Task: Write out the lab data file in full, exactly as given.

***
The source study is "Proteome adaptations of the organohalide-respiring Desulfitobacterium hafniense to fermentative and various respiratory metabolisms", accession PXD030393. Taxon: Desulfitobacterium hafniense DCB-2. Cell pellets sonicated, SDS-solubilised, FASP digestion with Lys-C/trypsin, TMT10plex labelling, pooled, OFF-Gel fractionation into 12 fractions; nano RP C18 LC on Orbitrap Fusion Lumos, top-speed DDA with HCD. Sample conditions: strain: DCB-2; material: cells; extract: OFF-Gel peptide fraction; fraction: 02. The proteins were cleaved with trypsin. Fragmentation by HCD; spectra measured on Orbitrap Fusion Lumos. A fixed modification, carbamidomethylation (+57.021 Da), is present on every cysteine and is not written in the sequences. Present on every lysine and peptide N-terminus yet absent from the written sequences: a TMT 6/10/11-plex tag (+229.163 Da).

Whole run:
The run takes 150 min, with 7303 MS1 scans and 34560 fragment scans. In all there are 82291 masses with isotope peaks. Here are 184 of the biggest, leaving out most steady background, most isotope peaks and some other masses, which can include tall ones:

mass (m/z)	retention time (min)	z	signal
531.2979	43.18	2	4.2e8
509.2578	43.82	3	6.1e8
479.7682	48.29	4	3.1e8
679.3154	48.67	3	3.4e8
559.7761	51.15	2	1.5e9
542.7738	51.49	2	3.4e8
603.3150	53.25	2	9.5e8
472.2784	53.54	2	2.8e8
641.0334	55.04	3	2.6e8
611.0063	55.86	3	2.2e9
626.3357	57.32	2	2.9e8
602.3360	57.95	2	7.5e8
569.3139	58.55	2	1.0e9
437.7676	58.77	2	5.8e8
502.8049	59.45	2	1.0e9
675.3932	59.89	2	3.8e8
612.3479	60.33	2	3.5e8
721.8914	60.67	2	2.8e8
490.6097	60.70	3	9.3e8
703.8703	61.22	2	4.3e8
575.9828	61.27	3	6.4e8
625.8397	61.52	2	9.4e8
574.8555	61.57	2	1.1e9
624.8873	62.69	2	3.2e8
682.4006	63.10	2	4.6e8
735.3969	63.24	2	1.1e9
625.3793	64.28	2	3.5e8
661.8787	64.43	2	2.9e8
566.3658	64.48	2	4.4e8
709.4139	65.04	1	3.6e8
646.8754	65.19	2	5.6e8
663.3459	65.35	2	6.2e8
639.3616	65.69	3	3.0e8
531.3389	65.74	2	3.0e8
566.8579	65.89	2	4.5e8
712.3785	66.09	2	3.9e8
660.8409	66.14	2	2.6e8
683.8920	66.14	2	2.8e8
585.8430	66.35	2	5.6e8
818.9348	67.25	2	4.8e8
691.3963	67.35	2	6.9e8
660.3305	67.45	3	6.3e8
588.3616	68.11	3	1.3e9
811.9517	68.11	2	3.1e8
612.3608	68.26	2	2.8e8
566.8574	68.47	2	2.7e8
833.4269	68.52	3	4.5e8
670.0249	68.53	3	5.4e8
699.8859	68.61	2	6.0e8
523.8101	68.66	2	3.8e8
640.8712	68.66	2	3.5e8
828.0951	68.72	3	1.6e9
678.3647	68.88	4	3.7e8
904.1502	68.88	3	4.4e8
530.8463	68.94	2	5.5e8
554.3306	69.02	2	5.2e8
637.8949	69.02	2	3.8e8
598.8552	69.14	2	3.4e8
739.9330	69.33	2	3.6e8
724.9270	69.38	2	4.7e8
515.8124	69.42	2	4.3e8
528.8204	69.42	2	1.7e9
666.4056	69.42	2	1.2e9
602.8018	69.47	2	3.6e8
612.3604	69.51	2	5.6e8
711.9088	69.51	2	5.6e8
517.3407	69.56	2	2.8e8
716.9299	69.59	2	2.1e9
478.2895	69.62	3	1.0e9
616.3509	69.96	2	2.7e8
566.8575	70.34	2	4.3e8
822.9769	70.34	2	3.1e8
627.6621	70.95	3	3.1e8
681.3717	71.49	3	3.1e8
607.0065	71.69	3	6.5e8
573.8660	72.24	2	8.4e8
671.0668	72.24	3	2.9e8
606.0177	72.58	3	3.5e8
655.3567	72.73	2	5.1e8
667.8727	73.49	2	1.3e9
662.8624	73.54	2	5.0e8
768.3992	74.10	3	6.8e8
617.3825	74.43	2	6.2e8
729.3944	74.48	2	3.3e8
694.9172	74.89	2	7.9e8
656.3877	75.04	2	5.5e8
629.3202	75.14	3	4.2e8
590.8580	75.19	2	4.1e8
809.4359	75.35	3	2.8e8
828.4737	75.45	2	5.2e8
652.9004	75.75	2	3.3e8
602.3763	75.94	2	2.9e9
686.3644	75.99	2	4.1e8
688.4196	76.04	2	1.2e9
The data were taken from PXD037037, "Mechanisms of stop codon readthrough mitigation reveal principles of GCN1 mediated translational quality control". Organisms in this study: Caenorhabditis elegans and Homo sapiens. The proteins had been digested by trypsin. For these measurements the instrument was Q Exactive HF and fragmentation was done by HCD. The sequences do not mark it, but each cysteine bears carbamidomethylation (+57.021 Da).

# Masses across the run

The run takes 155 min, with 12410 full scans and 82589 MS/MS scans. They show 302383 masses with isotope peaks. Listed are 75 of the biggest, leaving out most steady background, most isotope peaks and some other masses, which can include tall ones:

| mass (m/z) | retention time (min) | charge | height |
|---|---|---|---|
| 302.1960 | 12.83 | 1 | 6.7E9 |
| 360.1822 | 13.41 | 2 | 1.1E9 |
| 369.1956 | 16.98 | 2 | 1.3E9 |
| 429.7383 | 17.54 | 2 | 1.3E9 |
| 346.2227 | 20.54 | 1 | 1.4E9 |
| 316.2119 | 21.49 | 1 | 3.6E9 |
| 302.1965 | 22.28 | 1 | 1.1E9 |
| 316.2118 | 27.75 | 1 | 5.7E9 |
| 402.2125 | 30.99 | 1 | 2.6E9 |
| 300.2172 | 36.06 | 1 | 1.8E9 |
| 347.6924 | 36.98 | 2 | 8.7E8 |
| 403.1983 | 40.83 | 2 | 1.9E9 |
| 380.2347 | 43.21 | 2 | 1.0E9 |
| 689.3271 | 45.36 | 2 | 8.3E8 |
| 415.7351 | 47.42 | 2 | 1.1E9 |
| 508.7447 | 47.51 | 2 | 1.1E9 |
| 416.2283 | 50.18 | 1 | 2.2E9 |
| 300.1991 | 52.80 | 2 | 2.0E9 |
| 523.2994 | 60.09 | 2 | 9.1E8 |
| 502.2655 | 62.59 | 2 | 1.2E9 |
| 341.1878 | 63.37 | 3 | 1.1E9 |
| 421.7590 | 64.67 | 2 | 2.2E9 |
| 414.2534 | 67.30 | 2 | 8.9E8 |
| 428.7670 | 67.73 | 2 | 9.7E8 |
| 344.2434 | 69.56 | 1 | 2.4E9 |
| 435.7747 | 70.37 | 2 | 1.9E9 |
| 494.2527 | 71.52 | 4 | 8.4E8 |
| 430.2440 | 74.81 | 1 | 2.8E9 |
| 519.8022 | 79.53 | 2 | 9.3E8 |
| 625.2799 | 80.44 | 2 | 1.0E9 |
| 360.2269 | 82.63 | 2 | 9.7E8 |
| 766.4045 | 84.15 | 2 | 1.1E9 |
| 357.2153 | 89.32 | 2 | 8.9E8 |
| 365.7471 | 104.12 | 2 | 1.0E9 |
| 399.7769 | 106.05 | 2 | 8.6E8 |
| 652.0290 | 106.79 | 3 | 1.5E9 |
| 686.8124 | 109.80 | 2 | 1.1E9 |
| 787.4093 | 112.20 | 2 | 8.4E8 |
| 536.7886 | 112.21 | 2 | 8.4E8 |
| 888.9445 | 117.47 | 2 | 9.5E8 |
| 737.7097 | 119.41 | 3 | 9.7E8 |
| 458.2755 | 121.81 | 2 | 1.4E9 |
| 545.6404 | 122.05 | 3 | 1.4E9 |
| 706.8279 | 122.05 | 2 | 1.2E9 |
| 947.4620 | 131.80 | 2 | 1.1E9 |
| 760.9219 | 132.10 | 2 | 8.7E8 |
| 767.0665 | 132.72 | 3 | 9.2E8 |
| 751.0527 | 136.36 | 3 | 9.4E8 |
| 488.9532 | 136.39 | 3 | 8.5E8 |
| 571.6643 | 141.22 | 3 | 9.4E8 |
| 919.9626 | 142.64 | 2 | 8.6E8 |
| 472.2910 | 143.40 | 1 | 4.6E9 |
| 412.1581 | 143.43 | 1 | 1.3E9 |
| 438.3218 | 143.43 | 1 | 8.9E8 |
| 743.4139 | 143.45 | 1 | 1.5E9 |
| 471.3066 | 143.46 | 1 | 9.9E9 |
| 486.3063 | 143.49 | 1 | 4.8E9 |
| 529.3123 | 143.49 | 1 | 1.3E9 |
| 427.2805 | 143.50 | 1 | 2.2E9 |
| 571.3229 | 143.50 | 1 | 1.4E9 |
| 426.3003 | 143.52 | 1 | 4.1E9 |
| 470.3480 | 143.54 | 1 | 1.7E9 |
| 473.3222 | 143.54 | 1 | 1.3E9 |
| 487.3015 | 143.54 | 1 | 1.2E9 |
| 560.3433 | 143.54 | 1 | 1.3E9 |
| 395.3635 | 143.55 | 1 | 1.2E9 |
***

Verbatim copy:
The source study is "Proteome adaptations of the organohalide-respiring Desulfitobacterium hafniense to fermentative and various respiratory metabolisms", accession PXD030393. Taxon: Desulfitobacterium hafniense DCB-2. Cell pellets sonicated, SDS-solubilised, FASP digestion with Lys-C/trypsin, TMT10plex labelling, pooled, OFF-Gel fractionation into 12 fractions; nano RP C18 LC on Orbitrap Fusion Lumos, top-speed DDA with HCD. Sample conditions: strain: DCB-2; material: cells; extract: OFF-Gel peptide fraction; fraction: 02. The proteins were cleaved with trypsin. Fragmentation by HCD; spectra measured on Orbitrap Fusion Lumos. A fixed modification, carbamidomethylation (+57.021 Da), is present on every cysteine and is not written in the sequences. Present on every lysine and peptide N-terminus yet absent from the written sequences: a TMT 6/10/11-plex tag (+229.163 Da).

Whole run:
The run takes 150 min, with 7303 MS1 scans and 34560 fragment scans. In all there are 82291 masses with isotope peaks. Here are 184 of the biggest, leaving out most steady background, most isotope peaks and some other masses, which can include tall ones:

mass (m/z)	retention time (min)	z	signal
531.2979	43.18	2	4.2e8
509.2578	43.82	3	6.1e8
479.7682	48.29	4	3.1e8
679.3154	48.67	3	3.4e8
559.7761	51.15	2	1.5e9
542.7738	51.49	2	3.4e8
603.3150	53.25	2	9.5e8
472.2784	53.54	2	2.8e8
641.0334	55.04	3	2.6e8
611.0063	55.86	3	2.2e9
626.3357	57.32	2	2.9e8
602.3360	57.95	2	7.5e8
569.3139	58.55	2	1.0e9
437.7676	58.77	2	5.8e8
502.8049	59.45	2	1.0e9
675.3932	59.89	2	3.8e8
612.3479	60.33	2	3.5e8
721.8914	60.67	2	2.8e8
490.6097	60.70	3	9.3e8
703.8703	61.22	2	4.3e8
575.9828	61.27	3	6.4e8
625.8397	61.52	2	9.4e8
574.8555	61.57	2	1.1e9
624.8873	62.69	2	3.2e8
682.4006	63.10	2	4.6e8
735.3969	63.24	2	1.1e9
625.3793	64.28	2	3.5e8
661.8787	64.43	2	2.9e8
566.3658	64.48	2	4.4e8
709.4139	65.04	1	3.6e8
646.8754	65.19	2	5.6e8
663.3459	65.35	2	6.2e8
639.3616	65.69	3	3.0e8
531.3389	65.74	2	3.0e8
566.8579	65.89	2	4.5e8
712.3785	66.09	2	3.9e8
660.8409	66.14	2	2.6e8
683.8920	66.14	2	2.8e8
585.8430	66.35	2	5.6e8
818.9348	67.25	2	4.8e8
691.3963	67.35	2	6.9e8
660.3305	67.45	3	6.3e8
588.3616	68.11	3	1.3e9
811.9517	68.11	2	3.1e8
612.3608	68.26	2	2.8e8
566.8574	68.47	2	2.7e8
833.4269	68.52	3	4.5e8
670.0249	68.53	3	5.4e8
699.8859	68.61	2	6.0e8
523.8101	68.66	2	3.8e8
640.8712	68.66	2	3.5e8
828.0951	68.72	3	1.6e9
678.3647	68.88	4	3.7e8
904.1502	68.88	3	4.4e8
530.8463	68.94	2	5.5e8
554.3306	69.02	2	5.2e8
637.8949	69.02	2	3.8e8
598.8552	69.14	2	3.4e8
739.9330	69.33	2	3.6e8
724.9270	69.38	2	4.7e8
515.8124	69.42	2	4.3e8
528.8204	69.42	2	1.7e9
666.4056	69.42	2	1.2e9
602.8018	69.47	2	3.6e8
612.3604	69.51	2	5.6e8
711.9088	69.51	2	5.6e8
517.3407	69.56	2	2.8e8
716.9299	69.59	2	2.1e9
478.2895	69.62	3	1.0e9
616.3509	69.96	2	2.7e8
566.8575	70.34	2	4.3e8
822.9769	70.34	2	3.1e8
627.6621	70.95	3	3.1e8
681.3717	71.49	3	3.1e8
607.0065	71.69	3	6.5e8
573.8660	72.24	2	8.4e8
671.0668	72.24	3	2.9e8
606.0177	72.58	3	3.5e8
655.3567	72.73	2	5.1e8
667.8727	73.49	2	1.3e9
662.8624	73.54	2	5.0e8
768.3992	74.10	3	6.8e8
617.3825	74.43	2	6.2e8
729.3944	74.48	2	3.3e8
694.9172	74.89	2	7.9e8
656.3877	75.04	2	5.5e8
629.3202	75.14	3	4.2e8
590.8580	75.19	2	4.1e8
809.4359	75.35	3	2.8e8
828.4737	75.45	2	5.2e8
652.9004	75.75	2	3.3e8
602.3763	75.94	2	2.9e9
686.3644	75.99	2	4.1e8
688.4196	76.04	2	1.2e9
The data were taken from PXD037037, "Mechanisms of stop codon readthrough mitigation reveal principles of GCN1 mediated translational quality control". Organisms in this study: Caenorhabditis elegans and Homo sapiens. The proteins had been digested by trypsin. For these measurements the instrument was Q Exactive HF and fragmentation was done by HCD. The sequences do not mark it, but each cysteine bears carbamidomethylation (+57.021 Da).

# Masses across the run

The run takes 155 min, with 12410 full scans and 82589 MS/MS scans. They show 302383 masses with isotope peaks. Listed are 75 of the biggest, leaving out most steady background, most isotope peaks and some other masses, which can include tall ones:

| mass (m/z) | retention time (min) | charge | height |
|---|---|---|---|
| 302.1960 | 12.83 | 1 | 6.7E9 |
| 360.1822 | 13.41 | 2 | 1.1E9 |
| 369.1956 | 16.98 | 2 | 1.3E9 |
| 429.7383 | 17.54 | 2 | 1.3E9 |
| 346.2227 | 20.54 | 1 | 1.4E9 |
| 316.2119 | 21.49 | 1 | 3.6E9 |
| 302.1965 | 22.28 | 1 | 1.1E9 |
| 316.2118 | 27.75 | 1 | 5.7E9 |
| 402.2125 | 30.99 | 1 | 2.6E9 |
| 300.2172 | 36.06 | 1 | 1.8E9 |
| 347.6924 | 36.98 | 2 | 8.7E8 |
| 403.1983 | 40.83 | 2 | 1.9E9 |
| 380.2347 | 43.21 | 2 | 1.0E9 |
| 689.3271 | 45.36 | 2 | 8.3E8 |
| 415.7351 | 47.42 | 2 | 1.1E9 |
| 508.7447 | 47.51 | 2 | 1.1E9 |
| 416.2283 | 50.18 | 1 | 2.2E9 |
| 300.1991 | 52.80 | 2 | 2.0E9 |
| 523.2994 | 60.09 | 2 | 9.1E8 |
| 502.2655 | 62.59 | 2 | 1.2E9 |
| 341.1878 | 63.37 | 3 | 1.1E9 |
| 421.7590 | 64.67 | 2 | 2.2E9 |
| 414.2534 | 67.30 | 2 | 8.9E8 |
| 428.7670 | 67.73 | 2 | 9.7E8 |
| 344.2434 | 69.56 | 1 | 2.4E9 |
| 435.7747 | 70.37 | 2 | 1.9E9 |
| 494.2527 | 71.52 | 4 | 8.4E8 |
| 430.2440 | 74.81 | 1 | 2.8E9 |
| 519.8022 | 79.53 | 2 | 9.3E8 |
| 625.2799 | 80.44 | 2 | 1.0E9 |
| 360.2269 | 82.63 | 2 | 9.7E8 |
| 766.4045 | 84.15 | 2 | 1.1E9 |
| 357.2153 | 89.32 | 2 | 8.9E8 |
| 365.7471 | 104.12 | 2 | 1.0E9 |
| 399.7769 | 106.05 | 2 | 8.6E8 |
| 652.0290 | 106.79 | 3 | 1.5E9 |
| 686.8124 | 109.80 | 2 | 1.1E9 |
| 787.4093 | 112.20 | 2 | 8.4E8 |
| 536.7886 | 112.21 | 2 | 8.4E8 |
| 888.9445 | 117.47 | 2 | 9.5E8 |
| 737.7097 | 119.41 | 3 | 9.7E8 |
| 458.2755 | 121.81 | 2 | 1.4E9 |
| 545.6404 | 122.05 | 3 | 1.4E9 |
| 706.8279 | 122.05 | 2 | 1.2E9 |
| 947.4620 | 131.80 | 2 | 1.1E9 |
| 760.9219 | 132.10 | 2 | 8.7E8 |
| 767.0665 | 132.72 | 3 | 9.2E8 |
| 751.0527 | 136.36 | 3 | 9.4E8 |
| 488.9532 | 136.39 | 3 | 8.5E8 |
| 571.6643 | 141.22 | 3 | 9.4E8 |
| 919.9626 | 142.64 | 2 | 8.6E8 |
| 472.2910 | 143.40 | 1 | 4.6E9 |
| 412.1581 | 143.43 | 1 | 1.3E9 |
| 438.3218 | 143.43 | 1 | 8.9E8 |
| 743.4139 | 143.45 | 1 | 1.5E9 |
| 471.3066 | 143.46 | 1 | 9.9E9 |
| 486.3063 | 143.49 | 1 | 4.8E9 |
| 529.3123 | 143.49 | 1 | 1.3E9 |
| 427.2805 | 143.50 | 1 | 2.2E9 |
| 571.3229 | 143.50 | 1 | 1.4E9 |
| 426.3003 | 143.52 | 1 | 4.1E9 |
| 470.3480 | 143.54 | 1 | 1.7E9 |
| 473.3222 | 143.54 | 1 | 1.3E9 |
| 487.3015 | 143.54 | 1 | 1.2E9 |
| 560.3433 | 143.54 | 1 | 1.3E9 |
| 395.3635 | 143.55 | 1 | 1.2E9 |